1. How much has the budget been cut in the last three years?
2016-17 We made cuts of $1.5 million (included was a reduction in force in which six teachers were cut.)
2017-18 We made cuts of $300,000
2018-19 We will make cuts of $1 million if the levy does pass in May, and we will make cuts of $2 million if it does not pass.
2. What is the issue on the May ballot?
The May ballot will have a 6.9 mill property tax levy for operations of the district.
3. What is the proposed length of this levy?
This levy will be “continuing,” as are all our existing operating tax levies in North Canton City Schools.
4. If you still plan to make cuts to the budget even if the levy passes, why don’t you ask for more than 6.9 mills?
If you study the history of levy proposals over the last 30 years, you will see that North Canton residents have only passed one issue that exceeded seven mills. Also, an independent finance committee as well as many other residents encouraged us to keep the millage under seven.
5. What will the levy cost the average homeowner?
For every $100,000 of home value the levy will cost $20 per month or $241.50 per year.
6. When is the last time North Canton passed an operating levy?
We passed an operating levy in November 2010 for 4.5 mills.
7. How would money raised through a levy be used?
The revenue generated by this levy would allow us to continue programs and services within the district budget.
8. What effect would a levy failure have on busing?
Failure of the levy will mean a reduction or an elimination of busing for students in grades 9-12.
9. How much state funding do we receive from the state for busing?
The district receives about $869,000 for FY18 from the state for transportation.
Savings from the reduction of busing grades 9-12:
• We believe we can take eight buses completely off the road. This reduction will mean savings in bus drivers, buses and fuel.
• Based on FY 16 T-2 report from the State of Ohio, each bus removed would save the district $41,489. (Most recent data available). This number is based on our district’s information. For the average district, this cost is closer to $50,000 per bus, but we are more economical than most districts.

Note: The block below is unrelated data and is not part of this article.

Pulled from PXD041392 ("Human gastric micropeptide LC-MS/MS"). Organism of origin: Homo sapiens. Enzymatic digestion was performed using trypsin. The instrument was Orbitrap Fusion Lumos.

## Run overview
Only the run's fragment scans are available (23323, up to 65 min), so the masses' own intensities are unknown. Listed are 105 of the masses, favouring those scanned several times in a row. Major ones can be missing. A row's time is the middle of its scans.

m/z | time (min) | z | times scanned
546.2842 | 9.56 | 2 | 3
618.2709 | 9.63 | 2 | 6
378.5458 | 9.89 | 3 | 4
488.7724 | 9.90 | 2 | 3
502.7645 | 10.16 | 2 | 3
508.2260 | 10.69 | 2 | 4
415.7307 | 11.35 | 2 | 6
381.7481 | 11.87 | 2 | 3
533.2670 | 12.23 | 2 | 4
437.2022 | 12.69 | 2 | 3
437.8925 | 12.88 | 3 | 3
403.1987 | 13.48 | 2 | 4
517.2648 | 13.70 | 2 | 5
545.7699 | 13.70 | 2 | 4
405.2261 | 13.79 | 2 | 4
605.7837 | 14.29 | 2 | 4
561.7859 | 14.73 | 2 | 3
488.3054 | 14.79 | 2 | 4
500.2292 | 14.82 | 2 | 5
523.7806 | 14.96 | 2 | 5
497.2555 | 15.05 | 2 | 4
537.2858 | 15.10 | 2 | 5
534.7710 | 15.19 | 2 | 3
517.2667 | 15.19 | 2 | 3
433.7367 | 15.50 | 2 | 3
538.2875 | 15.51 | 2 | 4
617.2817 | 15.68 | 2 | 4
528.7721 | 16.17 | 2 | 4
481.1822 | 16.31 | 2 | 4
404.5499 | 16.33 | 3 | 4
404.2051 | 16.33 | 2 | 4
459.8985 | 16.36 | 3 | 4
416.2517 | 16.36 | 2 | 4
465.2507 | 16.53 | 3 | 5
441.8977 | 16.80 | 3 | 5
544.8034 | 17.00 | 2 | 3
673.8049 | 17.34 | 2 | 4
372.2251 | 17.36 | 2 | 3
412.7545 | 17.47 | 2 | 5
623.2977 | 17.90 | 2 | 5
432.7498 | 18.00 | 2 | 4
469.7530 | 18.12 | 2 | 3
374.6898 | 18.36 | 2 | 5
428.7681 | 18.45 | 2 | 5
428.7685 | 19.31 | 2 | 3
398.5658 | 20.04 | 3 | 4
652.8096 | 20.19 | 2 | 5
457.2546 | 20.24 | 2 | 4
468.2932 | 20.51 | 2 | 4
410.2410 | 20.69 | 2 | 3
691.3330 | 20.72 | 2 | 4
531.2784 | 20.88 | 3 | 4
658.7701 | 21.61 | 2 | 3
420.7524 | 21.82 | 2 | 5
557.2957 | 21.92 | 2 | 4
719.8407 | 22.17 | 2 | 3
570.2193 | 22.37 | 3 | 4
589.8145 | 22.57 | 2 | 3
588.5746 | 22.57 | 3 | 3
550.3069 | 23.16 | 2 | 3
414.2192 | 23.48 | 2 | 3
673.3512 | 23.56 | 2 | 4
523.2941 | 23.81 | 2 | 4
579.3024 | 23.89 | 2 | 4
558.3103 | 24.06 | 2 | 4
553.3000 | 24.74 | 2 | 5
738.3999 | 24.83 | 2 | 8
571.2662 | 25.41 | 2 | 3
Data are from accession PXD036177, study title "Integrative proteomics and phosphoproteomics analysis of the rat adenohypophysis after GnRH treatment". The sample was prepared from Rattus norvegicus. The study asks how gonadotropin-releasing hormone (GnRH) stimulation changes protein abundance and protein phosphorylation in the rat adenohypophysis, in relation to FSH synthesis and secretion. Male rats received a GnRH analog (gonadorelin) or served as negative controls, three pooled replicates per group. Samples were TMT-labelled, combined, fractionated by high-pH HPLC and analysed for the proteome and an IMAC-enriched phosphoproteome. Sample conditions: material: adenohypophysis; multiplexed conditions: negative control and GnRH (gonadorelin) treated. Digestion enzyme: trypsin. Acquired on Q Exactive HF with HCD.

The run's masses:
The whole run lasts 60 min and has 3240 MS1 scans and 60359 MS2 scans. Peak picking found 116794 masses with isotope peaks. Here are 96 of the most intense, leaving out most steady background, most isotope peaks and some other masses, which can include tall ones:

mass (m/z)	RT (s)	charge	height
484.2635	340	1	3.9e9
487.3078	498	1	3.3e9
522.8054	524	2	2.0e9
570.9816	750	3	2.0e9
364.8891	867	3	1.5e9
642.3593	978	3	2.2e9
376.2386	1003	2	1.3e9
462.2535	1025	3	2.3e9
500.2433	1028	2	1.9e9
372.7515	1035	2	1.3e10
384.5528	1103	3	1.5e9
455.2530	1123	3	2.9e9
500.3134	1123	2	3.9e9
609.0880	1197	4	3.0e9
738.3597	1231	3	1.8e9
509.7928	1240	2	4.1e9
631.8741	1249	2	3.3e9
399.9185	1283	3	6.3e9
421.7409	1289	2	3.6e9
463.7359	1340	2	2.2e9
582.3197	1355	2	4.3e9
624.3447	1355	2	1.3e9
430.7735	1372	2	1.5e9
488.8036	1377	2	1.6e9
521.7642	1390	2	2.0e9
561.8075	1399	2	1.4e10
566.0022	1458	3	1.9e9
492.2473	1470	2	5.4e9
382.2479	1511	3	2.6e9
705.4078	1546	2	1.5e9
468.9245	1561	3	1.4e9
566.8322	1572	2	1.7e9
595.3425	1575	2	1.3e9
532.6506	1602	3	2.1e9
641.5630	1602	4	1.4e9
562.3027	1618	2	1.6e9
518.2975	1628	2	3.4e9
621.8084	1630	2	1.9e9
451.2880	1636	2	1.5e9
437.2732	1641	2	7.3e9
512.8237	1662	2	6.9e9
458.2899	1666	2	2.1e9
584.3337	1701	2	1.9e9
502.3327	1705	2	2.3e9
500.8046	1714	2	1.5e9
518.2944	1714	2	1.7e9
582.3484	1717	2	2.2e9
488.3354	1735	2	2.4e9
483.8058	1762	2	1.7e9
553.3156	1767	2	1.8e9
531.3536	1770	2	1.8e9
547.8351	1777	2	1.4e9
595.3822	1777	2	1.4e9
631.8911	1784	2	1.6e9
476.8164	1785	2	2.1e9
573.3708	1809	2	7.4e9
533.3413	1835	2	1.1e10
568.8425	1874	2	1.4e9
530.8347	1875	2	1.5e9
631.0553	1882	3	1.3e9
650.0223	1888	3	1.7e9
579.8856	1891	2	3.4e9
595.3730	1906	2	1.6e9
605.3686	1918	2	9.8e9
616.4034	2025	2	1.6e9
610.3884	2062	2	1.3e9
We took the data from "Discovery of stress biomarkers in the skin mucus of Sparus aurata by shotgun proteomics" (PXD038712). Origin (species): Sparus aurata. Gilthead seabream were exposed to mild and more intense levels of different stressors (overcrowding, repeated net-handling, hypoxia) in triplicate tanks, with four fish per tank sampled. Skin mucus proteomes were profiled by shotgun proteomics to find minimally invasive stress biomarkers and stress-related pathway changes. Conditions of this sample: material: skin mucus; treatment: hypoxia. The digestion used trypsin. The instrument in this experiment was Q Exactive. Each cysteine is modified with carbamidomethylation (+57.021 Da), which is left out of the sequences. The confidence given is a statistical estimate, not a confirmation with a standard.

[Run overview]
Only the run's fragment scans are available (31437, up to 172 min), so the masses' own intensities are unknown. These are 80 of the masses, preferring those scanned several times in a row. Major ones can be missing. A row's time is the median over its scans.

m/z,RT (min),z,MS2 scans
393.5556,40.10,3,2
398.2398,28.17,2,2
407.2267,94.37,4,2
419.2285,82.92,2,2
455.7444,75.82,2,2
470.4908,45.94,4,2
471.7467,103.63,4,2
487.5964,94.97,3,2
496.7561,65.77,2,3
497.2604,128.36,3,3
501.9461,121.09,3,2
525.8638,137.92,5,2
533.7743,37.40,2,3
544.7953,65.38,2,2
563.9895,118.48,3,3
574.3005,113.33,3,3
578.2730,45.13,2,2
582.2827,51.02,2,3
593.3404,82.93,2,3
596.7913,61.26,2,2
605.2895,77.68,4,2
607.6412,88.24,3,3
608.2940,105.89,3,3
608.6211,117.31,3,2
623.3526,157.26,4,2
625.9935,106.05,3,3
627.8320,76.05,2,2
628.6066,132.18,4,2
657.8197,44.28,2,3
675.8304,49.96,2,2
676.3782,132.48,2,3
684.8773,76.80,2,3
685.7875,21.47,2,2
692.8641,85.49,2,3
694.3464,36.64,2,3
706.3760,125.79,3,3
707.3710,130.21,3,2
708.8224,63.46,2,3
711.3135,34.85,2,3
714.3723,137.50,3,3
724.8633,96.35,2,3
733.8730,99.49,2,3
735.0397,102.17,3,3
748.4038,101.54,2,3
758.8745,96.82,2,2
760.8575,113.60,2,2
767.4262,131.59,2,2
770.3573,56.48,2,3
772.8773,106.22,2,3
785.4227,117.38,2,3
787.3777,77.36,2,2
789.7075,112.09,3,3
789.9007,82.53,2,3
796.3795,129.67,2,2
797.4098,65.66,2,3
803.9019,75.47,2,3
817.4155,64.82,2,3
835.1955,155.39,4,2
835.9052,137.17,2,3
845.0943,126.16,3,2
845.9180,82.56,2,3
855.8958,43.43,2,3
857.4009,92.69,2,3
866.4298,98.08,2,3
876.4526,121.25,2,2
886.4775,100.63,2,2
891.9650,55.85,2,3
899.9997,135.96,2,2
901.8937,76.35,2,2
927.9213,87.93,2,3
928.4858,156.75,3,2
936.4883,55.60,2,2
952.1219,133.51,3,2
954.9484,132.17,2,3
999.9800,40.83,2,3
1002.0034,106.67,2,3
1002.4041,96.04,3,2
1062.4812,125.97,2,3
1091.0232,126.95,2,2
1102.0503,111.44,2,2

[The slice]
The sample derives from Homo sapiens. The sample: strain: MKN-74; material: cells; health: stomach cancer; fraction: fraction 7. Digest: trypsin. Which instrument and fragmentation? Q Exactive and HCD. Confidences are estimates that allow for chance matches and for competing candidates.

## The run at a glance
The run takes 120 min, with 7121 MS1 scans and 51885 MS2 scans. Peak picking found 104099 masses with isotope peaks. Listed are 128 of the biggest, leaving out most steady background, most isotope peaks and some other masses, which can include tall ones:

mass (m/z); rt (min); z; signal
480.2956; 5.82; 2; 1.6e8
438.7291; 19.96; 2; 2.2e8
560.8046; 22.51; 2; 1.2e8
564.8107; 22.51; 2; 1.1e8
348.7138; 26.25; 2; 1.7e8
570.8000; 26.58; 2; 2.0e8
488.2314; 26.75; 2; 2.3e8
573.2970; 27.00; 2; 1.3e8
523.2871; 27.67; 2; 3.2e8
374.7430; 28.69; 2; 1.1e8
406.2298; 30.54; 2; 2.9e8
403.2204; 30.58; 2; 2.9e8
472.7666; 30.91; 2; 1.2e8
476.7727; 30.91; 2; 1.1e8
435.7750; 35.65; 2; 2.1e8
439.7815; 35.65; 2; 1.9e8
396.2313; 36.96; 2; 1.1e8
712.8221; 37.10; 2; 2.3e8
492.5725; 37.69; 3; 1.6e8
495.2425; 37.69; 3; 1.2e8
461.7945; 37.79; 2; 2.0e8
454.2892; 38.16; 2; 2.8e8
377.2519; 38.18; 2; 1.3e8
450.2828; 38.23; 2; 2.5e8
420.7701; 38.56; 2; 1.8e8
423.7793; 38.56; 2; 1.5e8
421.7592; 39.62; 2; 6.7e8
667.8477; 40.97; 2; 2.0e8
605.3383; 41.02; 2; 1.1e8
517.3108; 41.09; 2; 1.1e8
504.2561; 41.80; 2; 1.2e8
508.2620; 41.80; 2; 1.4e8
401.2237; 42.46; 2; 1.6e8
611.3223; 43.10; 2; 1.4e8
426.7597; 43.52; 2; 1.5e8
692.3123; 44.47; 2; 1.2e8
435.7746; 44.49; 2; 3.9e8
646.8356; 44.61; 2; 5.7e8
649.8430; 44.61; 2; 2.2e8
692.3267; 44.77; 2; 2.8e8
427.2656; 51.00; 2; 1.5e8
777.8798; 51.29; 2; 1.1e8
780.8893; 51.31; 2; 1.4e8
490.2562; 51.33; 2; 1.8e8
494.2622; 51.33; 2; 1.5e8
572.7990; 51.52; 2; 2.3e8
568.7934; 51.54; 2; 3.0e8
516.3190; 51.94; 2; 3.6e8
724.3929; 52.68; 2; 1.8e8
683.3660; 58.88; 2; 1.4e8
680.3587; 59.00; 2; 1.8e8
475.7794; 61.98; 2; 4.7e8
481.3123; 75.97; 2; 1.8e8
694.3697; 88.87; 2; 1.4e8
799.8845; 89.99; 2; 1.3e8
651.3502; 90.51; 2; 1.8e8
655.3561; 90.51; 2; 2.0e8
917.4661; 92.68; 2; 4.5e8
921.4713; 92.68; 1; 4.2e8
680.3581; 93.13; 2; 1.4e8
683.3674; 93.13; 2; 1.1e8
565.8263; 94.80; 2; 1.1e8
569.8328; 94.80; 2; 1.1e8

16% of our daily riders are grades 9-12.
869,000 less 16% = $729,960.
If we take eight buses off road x $41,489 = $331,912 savings NCCS would lose $139,040. Our net savings is $192,000.
10. How does the school district compare academically with the other districts in Stark County?
We are one of the top school districts in Stark County academically, which is evident in the most recent state report card. We ranked first in indicators met on the state report card. We were the only district in Stark County to meet the gifted indicator. We ranked third on the performance index. We were first in Stark County in the overall grade calculation on the state report card, which will be apparent in next year’s report card based upon the new calculation method.
11. How much revenue does the school district receive from the state in comparison to local monies raised through property taxes?
In FY17 we received $24.3 million through local funding, $18 million in state revenue and $2.1 million in federal funding. If we break that down into percentages, we see that the district is primarily funded by local efforts with 55% of the budget and only 45% coming from state and federal monies.
12. What cuts are being proposed if the levy does not pass?
Potential reductions will be made in four areas:
Transportation (e.g., elimination of 9-12 busing and modification of busing zones);
Athletics and Extracurriculars (e.g., consideration of pay to participate);
Staffing (both classified and certified cuts will likely be implemented, resulting in increases of class sizes); and
Programs and Services (e.g., elimination of some field trips) some course offerings, programs and activities may be eliminated.
13. What will happen to class sizes?
Class sizes will likely increase.
14. What can residents expect if the levy does pass?
The school district will continue offering current or similar programs. We will continue to employ fiscal responsibility as we monitor our programming and expenditures.
15. How does the May 2018 levy compare to the November 2017 in terms of the operational money which is generated?
The short answer is that 6.9 mills generates $500,000 more than the 0.75% earned income tax in November for operating expenses.
The earned income tax generated $4.4 million for operating expenses, $1 million for the facilities project debt and $360,000 for maintenance of the project. The 3.99 bond issue paid for the district’s share of the cost of the facility project. The May 2018 issue asks for more money because 1.) we lost a year of collections with the defeat of the November issue 2.) no collections until January of 2019 and 3.) we must continue to maintain our current aging buildings.
16. Is the district currently in deficit spending?
Yes. The five-year forecast shows we will have a deficit of nearly $1.5 million in 2018, $2.5 million in 2019, and $3.8 million in 2020.
According to the five-year forecast, if the levy passes and we make the proposed cuts, we believe we will be able to operate at our present level of programming without asking the community for additional operating funding through 2023 and beyond.
17. Will state funding increase this year?
Most likely no. Over the past ten years, we have only received an average increase of 0.5% per year. That small increase doesn’t allow us to keep up with our increasing costs in staffing and benefits.